Table of Content

The Easter Egg — Adventures of the Teenie Weenies by William Donahey

Humpty Dumpty sat on a hill,
Humpty Dumpty had a great spill;
All the Teenies, ladies and men,
Can’t put Humpty Dumpty together again.
—Rufus Rhyme, Teenie Weenie Poet.

“Well, madam,” said the General, lifting his hat and bowing politely to the old hen who lived near the shoe house, “will it be possible for you to furnish the Teenie Weenies with an egg for their Easter dinner this year?”

“Why, yes, of course,” snapped the old hen. “Ain’t I always ready to lay an egg when I gets my pay?”

“Dear me,” whispered the Lady of Fashion to the Doctor, “did you ever in all your life hear such bad grammar?”

“How much will you charge us?” asked the General, as he sat down on a pebble.

“Twenty-five grains of corn,” answered the hen, glaring about at the Teenie Weenies.

“Great guns!” exclaimed the General, “why, that’s five bags, and last year we paid you only three.”

“Things are awfully high now and worms are scarce; well, all right, you can have an egg for twenty grains of corn, and not one grain less,” cried the old hen.

“That’s pretty expensive,” said the General, “but it wouldn’t seem like Easter if we didn’t have a boiled egg, so I’ll take it and we’ll bring over the corn in the morning and get the egg.”

The next morning the little folks filled four teenie weenie bags with corn. Five grains were put into each bag and it was about all a Teenie Weenie could do to carry it.

When the Teenie Weenies arrived at the hen’s house they opened the bags and poured the corn out on the ground so the old hen could count them, for she was a businesslike old lady and wanted to be sure that she was getting her full amount of corn.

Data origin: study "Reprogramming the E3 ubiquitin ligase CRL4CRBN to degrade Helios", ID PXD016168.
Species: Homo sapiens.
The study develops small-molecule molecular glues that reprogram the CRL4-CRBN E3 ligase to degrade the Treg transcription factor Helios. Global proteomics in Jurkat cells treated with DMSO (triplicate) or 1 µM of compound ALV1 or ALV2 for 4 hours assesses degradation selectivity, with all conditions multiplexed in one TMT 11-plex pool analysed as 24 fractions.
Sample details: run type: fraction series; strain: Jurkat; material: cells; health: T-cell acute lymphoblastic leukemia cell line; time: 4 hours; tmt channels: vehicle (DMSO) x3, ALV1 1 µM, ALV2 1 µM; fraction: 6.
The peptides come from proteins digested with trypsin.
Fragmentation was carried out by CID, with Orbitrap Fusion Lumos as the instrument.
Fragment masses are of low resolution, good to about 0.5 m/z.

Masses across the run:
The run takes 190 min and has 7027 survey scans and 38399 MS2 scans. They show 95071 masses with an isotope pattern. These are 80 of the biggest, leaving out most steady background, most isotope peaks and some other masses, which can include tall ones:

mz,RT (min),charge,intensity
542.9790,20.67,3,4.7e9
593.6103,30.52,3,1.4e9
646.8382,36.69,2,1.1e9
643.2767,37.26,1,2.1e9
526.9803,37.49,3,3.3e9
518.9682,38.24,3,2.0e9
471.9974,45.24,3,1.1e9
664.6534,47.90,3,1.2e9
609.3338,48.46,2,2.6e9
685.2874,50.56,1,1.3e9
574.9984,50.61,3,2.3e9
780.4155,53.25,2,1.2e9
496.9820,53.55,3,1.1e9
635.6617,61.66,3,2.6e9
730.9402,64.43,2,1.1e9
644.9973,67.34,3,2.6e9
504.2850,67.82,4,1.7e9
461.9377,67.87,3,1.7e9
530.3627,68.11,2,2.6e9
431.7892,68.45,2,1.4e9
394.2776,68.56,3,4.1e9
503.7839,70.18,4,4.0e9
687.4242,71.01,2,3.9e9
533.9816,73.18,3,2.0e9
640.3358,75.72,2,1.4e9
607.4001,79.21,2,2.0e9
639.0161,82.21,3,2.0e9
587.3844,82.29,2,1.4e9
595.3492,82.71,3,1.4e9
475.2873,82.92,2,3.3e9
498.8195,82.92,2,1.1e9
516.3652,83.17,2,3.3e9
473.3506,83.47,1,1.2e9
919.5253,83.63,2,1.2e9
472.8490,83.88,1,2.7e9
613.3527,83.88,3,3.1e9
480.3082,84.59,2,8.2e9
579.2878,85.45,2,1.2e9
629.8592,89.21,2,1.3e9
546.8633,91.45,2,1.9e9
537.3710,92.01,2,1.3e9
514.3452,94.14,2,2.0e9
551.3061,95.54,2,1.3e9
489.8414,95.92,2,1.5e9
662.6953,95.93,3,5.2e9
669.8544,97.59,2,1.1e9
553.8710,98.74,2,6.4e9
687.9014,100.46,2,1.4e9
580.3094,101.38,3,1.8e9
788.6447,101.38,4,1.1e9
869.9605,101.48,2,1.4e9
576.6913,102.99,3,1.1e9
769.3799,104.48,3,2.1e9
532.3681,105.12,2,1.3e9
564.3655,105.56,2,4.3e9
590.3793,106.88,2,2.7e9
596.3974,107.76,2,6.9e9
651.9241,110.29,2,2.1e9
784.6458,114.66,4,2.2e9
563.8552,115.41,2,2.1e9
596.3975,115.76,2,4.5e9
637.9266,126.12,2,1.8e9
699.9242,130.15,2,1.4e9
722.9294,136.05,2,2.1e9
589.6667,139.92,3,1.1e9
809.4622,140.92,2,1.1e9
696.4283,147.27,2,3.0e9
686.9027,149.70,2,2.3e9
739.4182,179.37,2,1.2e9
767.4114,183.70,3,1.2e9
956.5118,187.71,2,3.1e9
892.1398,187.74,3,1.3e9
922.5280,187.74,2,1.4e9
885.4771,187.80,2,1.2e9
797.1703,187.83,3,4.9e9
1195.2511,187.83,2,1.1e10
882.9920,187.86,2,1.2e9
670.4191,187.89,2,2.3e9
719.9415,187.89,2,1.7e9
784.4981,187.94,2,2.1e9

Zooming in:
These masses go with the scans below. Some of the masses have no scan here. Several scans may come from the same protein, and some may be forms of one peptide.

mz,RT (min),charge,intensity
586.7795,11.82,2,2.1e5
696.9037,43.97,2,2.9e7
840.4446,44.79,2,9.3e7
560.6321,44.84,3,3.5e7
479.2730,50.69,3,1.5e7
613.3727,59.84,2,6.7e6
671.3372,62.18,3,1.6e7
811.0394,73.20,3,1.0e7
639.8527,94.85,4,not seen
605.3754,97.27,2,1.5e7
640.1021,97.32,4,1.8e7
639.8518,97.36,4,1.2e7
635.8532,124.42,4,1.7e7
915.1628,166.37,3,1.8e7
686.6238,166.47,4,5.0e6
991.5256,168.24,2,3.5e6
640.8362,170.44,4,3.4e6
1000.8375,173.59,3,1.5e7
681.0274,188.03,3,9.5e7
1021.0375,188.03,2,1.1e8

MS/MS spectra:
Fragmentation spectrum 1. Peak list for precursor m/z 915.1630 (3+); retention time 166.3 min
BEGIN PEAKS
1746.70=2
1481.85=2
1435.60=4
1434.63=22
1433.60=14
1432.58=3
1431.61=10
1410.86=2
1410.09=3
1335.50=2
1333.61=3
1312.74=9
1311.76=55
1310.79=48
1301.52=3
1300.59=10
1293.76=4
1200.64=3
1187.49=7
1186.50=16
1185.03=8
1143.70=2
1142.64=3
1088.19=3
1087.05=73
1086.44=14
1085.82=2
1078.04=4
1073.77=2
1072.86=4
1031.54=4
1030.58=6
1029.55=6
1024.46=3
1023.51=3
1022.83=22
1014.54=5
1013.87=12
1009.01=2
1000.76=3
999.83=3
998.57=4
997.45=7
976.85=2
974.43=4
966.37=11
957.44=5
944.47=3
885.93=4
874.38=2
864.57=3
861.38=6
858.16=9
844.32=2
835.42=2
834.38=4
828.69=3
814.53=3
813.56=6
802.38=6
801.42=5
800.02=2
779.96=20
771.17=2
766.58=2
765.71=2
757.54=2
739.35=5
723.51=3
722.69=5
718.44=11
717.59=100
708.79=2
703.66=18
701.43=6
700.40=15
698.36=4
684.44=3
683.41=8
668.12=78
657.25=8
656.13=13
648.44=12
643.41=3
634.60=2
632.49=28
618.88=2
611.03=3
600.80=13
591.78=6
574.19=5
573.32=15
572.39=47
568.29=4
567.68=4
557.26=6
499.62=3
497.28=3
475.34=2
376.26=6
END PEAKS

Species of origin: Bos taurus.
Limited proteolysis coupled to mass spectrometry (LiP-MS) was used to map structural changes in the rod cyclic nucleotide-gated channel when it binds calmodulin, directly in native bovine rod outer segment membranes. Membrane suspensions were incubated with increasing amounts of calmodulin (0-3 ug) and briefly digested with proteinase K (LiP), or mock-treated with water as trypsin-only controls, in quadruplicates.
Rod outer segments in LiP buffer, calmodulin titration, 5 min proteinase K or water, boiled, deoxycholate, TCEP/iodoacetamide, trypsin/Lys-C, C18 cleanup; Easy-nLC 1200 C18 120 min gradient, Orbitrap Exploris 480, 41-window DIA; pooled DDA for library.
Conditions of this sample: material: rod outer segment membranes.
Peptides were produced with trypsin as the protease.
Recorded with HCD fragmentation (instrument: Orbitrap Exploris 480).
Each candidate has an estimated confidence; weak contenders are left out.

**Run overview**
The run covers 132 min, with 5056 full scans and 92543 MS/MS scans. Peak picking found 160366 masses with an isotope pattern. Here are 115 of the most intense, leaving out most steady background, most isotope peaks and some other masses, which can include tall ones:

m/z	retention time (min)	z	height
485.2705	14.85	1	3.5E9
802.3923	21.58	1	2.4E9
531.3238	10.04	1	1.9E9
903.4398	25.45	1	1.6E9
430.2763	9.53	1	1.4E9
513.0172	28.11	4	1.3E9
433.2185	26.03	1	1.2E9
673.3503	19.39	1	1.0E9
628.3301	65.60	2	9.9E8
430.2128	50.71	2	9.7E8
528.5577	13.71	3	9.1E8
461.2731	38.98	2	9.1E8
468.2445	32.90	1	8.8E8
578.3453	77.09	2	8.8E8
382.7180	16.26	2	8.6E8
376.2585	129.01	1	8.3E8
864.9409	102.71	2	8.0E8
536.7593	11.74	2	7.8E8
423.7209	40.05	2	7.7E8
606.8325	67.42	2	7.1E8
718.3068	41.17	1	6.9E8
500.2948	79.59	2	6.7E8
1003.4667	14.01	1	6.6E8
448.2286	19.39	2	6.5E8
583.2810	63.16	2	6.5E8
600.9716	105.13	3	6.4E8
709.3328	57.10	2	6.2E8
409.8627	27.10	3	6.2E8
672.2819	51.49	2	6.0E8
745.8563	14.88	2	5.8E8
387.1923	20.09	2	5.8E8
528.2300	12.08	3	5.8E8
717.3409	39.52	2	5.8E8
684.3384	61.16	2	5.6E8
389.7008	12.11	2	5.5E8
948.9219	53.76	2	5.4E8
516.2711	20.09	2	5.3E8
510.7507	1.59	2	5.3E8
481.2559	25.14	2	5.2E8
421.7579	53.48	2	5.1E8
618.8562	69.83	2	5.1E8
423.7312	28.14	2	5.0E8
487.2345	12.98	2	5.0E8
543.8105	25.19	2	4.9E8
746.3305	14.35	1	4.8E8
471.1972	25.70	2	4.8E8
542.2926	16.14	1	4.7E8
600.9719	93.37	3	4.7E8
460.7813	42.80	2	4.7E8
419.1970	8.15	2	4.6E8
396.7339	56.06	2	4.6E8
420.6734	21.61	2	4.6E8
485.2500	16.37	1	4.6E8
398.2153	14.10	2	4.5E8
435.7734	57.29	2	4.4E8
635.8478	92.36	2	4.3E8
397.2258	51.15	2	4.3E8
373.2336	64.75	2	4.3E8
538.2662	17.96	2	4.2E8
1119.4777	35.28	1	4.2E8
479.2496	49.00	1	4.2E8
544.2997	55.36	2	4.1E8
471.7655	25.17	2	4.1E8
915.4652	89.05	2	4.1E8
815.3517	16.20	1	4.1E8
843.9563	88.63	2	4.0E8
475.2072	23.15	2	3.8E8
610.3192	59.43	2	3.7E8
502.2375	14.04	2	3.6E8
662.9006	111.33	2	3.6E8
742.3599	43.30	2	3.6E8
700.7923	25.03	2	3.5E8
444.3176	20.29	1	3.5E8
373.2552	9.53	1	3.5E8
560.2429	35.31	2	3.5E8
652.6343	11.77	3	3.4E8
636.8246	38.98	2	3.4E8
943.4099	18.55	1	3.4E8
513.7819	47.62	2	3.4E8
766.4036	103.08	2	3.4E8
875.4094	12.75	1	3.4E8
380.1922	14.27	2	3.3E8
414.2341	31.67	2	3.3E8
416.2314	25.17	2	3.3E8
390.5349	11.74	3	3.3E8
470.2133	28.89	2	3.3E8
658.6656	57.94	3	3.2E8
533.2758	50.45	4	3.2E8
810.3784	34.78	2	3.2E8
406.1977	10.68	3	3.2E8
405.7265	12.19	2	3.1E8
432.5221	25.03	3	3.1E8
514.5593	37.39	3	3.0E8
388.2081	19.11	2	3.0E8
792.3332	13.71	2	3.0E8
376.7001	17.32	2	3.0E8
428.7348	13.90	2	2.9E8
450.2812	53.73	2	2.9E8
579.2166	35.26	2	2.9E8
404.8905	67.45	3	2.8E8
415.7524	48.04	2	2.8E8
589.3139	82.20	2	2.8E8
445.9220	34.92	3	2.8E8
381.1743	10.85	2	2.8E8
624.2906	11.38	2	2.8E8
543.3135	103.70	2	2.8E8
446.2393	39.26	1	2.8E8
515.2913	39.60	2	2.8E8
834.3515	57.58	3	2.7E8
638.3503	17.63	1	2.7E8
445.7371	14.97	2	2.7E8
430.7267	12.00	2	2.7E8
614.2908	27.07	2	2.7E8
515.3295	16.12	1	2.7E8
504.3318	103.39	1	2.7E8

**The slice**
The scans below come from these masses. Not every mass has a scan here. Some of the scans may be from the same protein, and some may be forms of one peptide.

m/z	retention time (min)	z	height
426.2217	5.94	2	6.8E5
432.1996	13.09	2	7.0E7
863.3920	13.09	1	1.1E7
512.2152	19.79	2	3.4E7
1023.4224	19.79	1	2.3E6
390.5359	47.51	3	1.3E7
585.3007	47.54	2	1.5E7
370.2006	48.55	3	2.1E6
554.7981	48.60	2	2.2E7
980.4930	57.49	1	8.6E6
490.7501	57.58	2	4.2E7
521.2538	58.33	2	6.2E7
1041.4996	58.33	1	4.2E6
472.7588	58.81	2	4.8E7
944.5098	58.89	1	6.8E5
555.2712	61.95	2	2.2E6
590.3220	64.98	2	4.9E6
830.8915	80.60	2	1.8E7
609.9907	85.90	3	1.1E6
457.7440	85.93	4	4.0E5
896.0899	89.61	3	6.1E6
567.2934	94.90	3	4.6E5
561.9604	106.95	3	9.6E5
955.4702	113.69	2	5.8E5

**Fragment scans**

“I’m not afraid you’ll cheat me,” she said, “but any one is liable to make a mistake and I always believe in being careful in a business deal.”

“That’s right, that’s right,” said a big rooster with a huge double chin, who strutted up to the hen house. “You can’t be too careful when it’s a matter of business.”

“How are you going to get the egg home?” asked the old hen.

“Oh we can roll it very nicely,” answered the General.

“Well, I was just going to say that I couldn’t deliver it at the low price of twenty grains of corn,” cackled the hen. “Give me ten grains more and I’ll walk over to the shoe house and lay it anywhere you say.”

“It isn’t far and we can roll it easily,” answered the General.

“Well clear out and give me a little time and I’ll lay the egg for you,” said the hen. “You don’t think I can lay an egg with all you folks standin’ around here starin’, do you?”

The Teenie Weenies retired to the other end of the chicken yard, where they sat down on several corn cobs to wait.

Presently the old hen announced the laying of the egg with loud cackles and the little folks started at once to roll the egg home.

It was easy work rolling the egg over the level ground, but when the Teenie Weenies came to a steep hill that lay in their path they found that it would be necessary to use ropes in order to let it down safely. The little fellows rolled the egg up to the edge of the hill, while the Turk made the ropes ready to handle the heavy load.

Suddenly a puff of wind struck the egg and it rolled over the edge of the hill. The Cook and Gogo tried to catch it, but they were too late, and the egg and the two Teenie Weenies tumbled down the hill. The Policeman, who was standing below, just had time to fall out of the way as the egg and the Cook rolled past him and smashed up against an old birch.

The Cook was able to save a great deal of the broken egg, which he dipped up into many wash tubs and thimbles. The Teenie Weenies went to bed that night with heavy hearts, for they knew that it would be quite impossible to buy another egg at such high prices.

Easter morning Shoehurst was filled with the greatest excitement, for on the ground in front of the house lay a fine big egg. Most of the Teenie Weenies thought the Easter rabbit had left the egg, but they were greatly mistaken, for the old hen, who was really a kind-hearted old lady in spite of her gruff manner, had heard of the broken egg and, feeling sorry for the little people, had slipped over early in the morning and laid the egg herself.

Table of Content